Despite CSGOLotto scandal and Valve’s gambling ban, CS:GO skin prices haven’t crashed

CSGO market prices

The major worry when shutting down something as far reaching as CS:GO’s skin gambling and betting industry is that it will crash an economy that many have invested in. While it’s mostly all Steam money for different coloured pixels, it’s still something people have put their money into and has value. Despite worries, it doesn’t seem like CS:GO’s skins have crashed in price – at least, not yet.

Here’s the full story of TmarTn, ProSyndicate and CSGOLotto, so far.

We’ve looked through a bunch of the most popular listings for items on the Steam community market, and the announcement two nights ago didn’t have much change on prices at all. In fact, the end of the Cologne major on July 10 is the only common dip, when the market was hit with batches of new skins opened from dropped crates.

None of them showed a significant impact from the announcement. In fact many have gained back the roughly 10% of value they lost during the somewhat-fire-sale on July 10. This is consistent across items that sell only every few hours and more common ones where dozens are passed between users daily.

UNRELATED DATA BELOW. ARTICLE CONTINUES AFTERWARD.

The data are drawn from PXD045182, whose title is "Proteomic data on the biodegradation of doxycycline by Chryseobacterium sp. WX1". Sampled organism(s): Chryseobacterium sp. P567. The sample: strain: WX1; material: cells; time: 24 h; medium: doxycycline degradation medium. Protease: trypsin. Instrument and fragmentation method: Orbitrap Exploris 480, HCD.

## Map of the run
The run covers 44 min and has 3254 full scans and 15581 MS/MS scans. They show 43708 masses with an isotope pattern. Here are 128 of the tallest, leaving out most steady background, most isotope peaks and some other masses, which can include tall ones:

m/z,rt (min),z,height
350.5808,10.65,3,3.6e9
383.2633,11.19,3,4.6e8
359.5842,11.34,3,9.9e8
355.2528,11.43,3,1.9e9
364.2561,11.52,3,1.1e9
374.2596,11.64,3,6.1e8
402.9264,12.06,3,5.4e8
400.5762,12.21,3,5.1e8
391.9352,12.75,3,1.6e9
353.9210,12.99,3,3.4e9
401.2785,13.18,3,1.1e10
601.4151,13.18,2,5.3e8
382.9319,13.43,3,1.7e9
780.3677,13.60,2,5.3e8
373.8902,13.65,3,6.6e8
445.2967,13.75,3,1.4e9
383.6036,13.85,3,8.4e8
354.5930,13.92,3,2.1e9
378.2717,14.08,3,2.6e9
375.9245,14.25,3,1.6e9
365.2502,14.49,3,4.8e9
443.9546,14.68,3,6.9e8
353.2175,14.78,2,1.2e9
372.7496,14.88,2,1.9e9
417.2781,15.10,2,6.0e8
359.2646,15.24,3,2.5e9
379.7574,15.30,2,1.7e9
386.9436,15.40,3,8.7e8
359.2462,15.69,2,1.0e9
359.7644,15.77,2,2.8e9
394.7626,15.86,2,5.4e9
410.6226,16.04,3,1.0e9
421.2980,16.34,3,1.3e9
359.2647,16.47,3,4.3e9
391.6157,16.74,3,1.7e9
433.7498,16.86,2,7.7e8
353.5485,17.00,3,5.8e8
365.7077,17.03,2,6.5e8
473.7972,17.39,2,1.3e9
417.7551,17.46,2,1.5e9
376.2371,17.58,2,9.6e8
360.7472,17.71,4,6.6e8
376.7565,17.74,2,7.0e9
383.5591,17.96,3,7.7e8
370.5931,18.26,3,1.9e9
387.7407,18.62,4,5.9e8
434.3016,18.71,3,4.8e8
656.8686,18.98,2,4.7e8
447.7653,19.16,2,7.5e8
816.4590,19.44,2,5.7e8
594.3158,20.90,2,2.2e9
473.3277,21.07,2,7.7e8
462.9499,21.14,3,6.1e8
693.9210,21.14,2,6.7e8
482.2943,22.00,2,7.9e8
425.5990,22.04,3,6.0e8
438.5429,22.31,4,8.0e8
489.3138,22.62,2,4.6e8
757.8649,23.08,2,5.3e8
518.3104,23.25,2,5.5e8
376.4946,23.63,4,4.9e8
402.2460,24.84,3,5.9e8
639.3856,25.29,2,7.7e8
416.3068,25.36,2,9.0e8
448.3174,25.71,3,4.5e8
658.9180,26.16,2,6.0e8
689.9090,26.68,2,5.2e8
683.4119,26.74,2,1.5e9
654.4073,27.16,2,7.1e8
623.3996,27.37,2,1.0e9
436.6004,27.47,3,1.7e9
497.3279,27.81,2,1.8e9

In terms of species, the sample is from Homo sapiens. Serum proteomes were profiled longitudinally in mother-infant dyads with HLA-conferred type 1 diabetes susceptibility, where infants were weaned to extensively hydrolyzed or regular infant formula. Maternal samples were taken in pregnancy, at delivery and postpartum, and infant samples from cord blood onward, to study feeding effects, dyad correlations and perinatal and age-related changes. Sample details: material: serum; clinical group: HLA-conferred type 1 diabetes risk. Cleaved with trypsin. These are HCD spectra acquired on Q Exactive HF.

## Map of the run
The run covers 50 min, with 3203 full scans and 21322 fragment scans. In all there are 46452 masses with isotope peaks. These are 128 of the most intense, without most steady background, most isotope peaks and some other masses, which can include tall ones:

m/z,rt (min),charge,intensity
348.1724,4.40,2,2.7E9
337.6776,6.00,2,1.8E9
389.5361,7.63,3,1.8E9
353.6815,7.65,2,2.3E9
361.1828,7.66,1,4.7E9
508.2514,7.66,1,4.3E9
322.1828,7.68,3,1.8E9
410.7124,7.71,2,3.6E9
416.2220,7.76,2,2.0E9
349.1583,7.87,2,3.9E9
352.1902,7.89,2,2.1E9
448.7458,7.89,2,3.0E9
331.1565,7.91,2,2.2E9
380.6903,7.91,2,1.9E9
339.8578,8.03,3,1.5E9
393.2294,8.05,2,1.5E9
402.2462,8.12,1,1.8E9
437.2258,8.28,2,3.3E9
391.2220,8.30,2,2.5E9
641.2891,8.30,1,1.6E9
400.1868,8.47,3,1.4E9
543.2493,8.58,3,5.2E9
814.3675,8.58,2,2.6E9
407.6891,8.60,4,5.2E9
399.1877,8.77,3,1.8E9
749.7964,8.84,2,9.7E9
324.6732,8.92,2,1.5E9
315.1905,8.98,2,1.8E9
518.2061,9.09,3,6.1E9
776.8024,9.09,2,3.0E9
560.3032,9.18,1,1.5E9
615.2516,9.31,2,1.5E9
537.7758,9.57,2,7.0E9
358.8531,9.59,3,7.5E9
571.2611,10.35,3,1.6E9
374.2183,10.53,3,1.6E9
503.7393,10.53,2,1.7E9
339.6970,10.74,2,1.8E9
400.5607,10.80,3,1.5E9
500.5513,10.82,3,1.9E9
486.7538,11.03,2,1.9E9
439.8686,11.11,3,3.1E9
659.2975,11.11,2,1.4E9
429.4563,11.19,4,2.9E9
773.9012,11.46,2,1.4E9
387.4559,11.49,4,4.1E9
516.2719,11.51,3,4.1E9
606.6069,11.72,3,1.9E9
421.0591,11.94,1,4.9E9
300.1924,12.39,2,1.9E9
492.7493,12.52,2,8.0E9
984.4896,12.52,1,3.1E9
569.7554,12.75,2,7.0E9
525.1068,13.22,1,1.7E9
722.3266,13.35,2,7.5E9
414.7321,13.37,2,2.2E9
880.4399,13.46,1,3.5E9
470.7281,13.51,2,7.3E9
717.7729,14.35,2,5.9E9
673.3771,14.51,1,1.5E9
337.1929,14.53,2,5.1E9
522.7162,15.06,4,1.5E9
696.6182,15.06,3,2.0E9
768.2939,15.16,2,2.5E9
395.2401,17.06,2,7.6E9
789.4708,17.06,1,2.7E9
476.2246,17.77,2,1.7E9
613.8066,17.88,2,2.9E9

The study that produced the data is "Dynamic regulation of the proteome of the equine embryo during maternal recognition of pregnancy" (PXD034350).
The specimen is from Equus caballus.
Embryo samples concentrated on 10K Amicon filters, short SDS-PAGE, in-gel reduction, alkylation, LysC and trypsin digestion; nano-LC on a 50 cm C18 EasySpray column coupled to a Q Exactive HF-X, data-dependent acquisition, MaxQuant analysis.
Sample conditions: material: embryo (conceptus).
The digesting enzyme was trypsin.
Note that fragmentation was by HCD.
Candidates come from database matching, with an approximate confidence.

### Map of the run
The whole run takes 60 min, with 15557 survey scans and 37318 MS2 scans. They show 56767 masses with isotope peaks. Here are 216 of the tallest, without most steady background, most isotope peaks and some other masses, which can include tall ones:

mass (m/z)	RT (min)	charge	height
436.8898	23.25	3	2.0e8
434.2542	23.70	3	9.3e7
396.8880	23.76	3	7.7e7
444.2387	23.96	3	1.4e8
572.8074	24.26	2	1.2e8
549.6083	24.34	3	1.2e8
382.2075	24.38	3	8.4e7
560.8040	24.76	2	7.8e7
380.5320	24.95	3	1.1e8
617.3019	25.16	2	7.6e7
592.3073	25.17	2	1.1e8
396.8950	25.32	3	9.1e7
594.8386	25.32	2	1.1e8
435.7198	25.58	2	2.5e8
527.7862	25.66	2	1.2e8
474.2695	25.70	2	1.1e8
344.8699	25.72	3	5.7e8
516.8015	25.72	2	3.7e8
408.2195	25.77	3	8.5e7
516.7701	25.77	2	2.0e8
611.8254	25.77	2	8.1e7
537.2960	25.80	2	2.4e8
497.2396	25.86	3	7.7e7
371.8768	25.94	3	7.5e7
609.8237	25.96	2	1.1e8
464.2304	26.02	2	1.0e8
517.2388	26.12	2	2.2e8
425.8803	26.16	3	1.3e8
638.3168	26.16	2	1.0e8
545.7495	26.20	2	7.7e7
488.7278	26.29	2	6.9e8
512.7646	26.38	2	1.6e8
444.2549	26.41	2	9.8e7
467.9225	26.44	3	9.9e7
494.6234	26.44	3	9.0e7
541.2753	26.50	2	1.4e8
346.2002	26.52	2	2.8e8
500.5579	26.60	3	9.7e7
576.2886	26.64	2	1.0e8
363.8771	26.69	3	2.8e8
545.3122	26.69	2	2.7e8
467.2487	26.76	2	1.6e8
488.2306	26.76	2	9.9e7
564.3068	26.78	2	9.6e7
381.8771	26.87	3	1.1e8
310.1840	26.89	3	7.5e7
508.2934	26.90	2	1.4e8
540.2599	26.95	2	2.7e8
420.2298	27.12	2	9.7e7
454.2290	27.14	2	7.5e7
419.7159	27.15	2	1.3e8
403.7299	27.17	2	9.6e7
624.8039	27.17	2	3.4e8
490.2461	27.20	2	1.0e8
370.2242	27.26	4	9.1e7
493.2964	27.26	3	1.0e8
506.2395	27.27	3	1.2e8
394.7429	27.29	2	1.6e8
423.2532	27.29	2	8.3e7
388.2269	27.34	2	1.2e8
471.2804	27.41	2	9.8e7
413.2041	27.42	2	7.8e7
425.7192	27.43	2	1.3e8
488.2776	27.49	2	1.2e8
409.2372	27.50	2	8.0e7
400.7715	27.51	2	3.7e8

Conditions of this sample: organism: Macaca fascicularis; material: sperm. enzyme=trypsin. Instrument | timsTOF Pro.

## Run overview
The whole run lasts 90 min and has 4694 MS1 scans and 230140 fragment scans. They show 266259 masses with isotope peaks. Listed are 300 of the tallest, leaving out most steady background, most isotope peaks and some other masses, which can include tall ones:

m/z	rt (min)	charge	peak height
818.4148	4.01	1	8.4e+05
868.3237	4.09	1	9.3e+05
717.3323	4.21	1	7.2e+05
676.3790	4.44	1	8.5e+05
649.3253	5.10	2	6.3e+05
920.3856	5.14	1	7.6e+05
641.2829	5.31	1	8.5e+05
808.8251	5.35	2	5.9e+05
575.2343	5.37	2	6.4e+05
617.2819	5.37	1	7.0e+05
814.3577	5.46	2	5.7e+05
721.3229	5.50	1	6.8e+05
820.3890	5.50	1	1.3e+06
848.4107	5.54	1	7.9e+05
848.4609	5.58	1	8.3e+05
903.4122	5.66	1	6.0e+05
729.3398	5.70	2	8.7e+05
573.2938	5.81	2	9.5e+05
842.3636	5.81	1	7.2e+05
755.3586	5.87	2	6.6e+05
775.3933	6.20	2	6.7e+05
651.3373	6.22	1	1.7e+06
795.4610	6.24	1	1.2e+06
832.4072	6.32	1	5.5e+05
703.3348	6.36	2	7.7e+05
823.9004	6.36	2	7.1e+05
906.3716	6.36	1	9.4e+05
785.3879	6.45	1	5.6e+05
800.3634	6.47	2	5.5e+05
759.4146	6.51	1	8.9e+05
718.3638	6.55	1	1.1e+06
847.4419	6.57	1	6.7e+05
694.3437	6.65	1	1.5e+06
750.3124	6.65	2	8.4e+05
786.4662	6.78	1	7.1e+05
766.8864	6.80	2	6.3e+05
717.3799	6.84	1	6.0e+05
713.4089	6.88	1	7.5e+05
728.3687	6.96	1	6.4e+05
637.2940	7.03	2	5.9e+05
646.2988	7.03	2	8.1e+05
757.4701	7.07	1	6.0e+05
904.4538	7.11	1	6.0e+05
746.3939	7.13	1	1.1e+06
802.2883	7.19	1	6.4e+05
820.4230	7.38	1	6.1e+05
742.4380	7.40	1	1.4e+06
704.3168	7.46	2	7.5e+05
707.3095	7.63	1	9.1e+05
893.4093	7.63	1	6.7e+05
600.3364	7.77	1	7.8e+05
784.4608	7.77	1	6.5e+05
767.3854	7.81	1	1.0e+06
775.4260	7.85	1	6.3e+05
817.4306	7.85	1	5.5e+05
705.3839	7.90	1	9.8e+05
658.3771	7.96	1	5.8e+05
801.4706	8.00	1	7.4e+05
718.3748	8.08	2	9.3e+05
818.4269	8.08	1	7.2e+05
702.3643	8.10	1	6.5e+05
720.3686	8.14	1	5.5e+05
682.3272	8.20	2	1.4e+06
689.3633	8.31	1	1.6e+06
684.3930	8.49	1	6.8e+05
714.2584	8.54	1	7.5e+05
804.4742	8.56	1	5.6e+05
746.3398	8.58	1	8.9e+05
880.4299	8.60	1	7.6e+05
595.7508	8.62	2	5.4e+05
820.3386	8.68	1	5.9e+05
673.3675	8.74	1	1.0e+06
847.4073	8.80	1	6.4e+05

At the very top-end, the most valuable items that dropped during the Cologne Major also haven’t significantly fallen. Souvenir AWP Dragon Lores, which if you don’t know your Counter-Strike is basically the most sought after item there is, are still selling for upwards of $7,000 – and that’s for the imperfect versions.

We’ll keep an eye on it, in case the reaction is delayed or gets more severe once the larger sites actually start going under.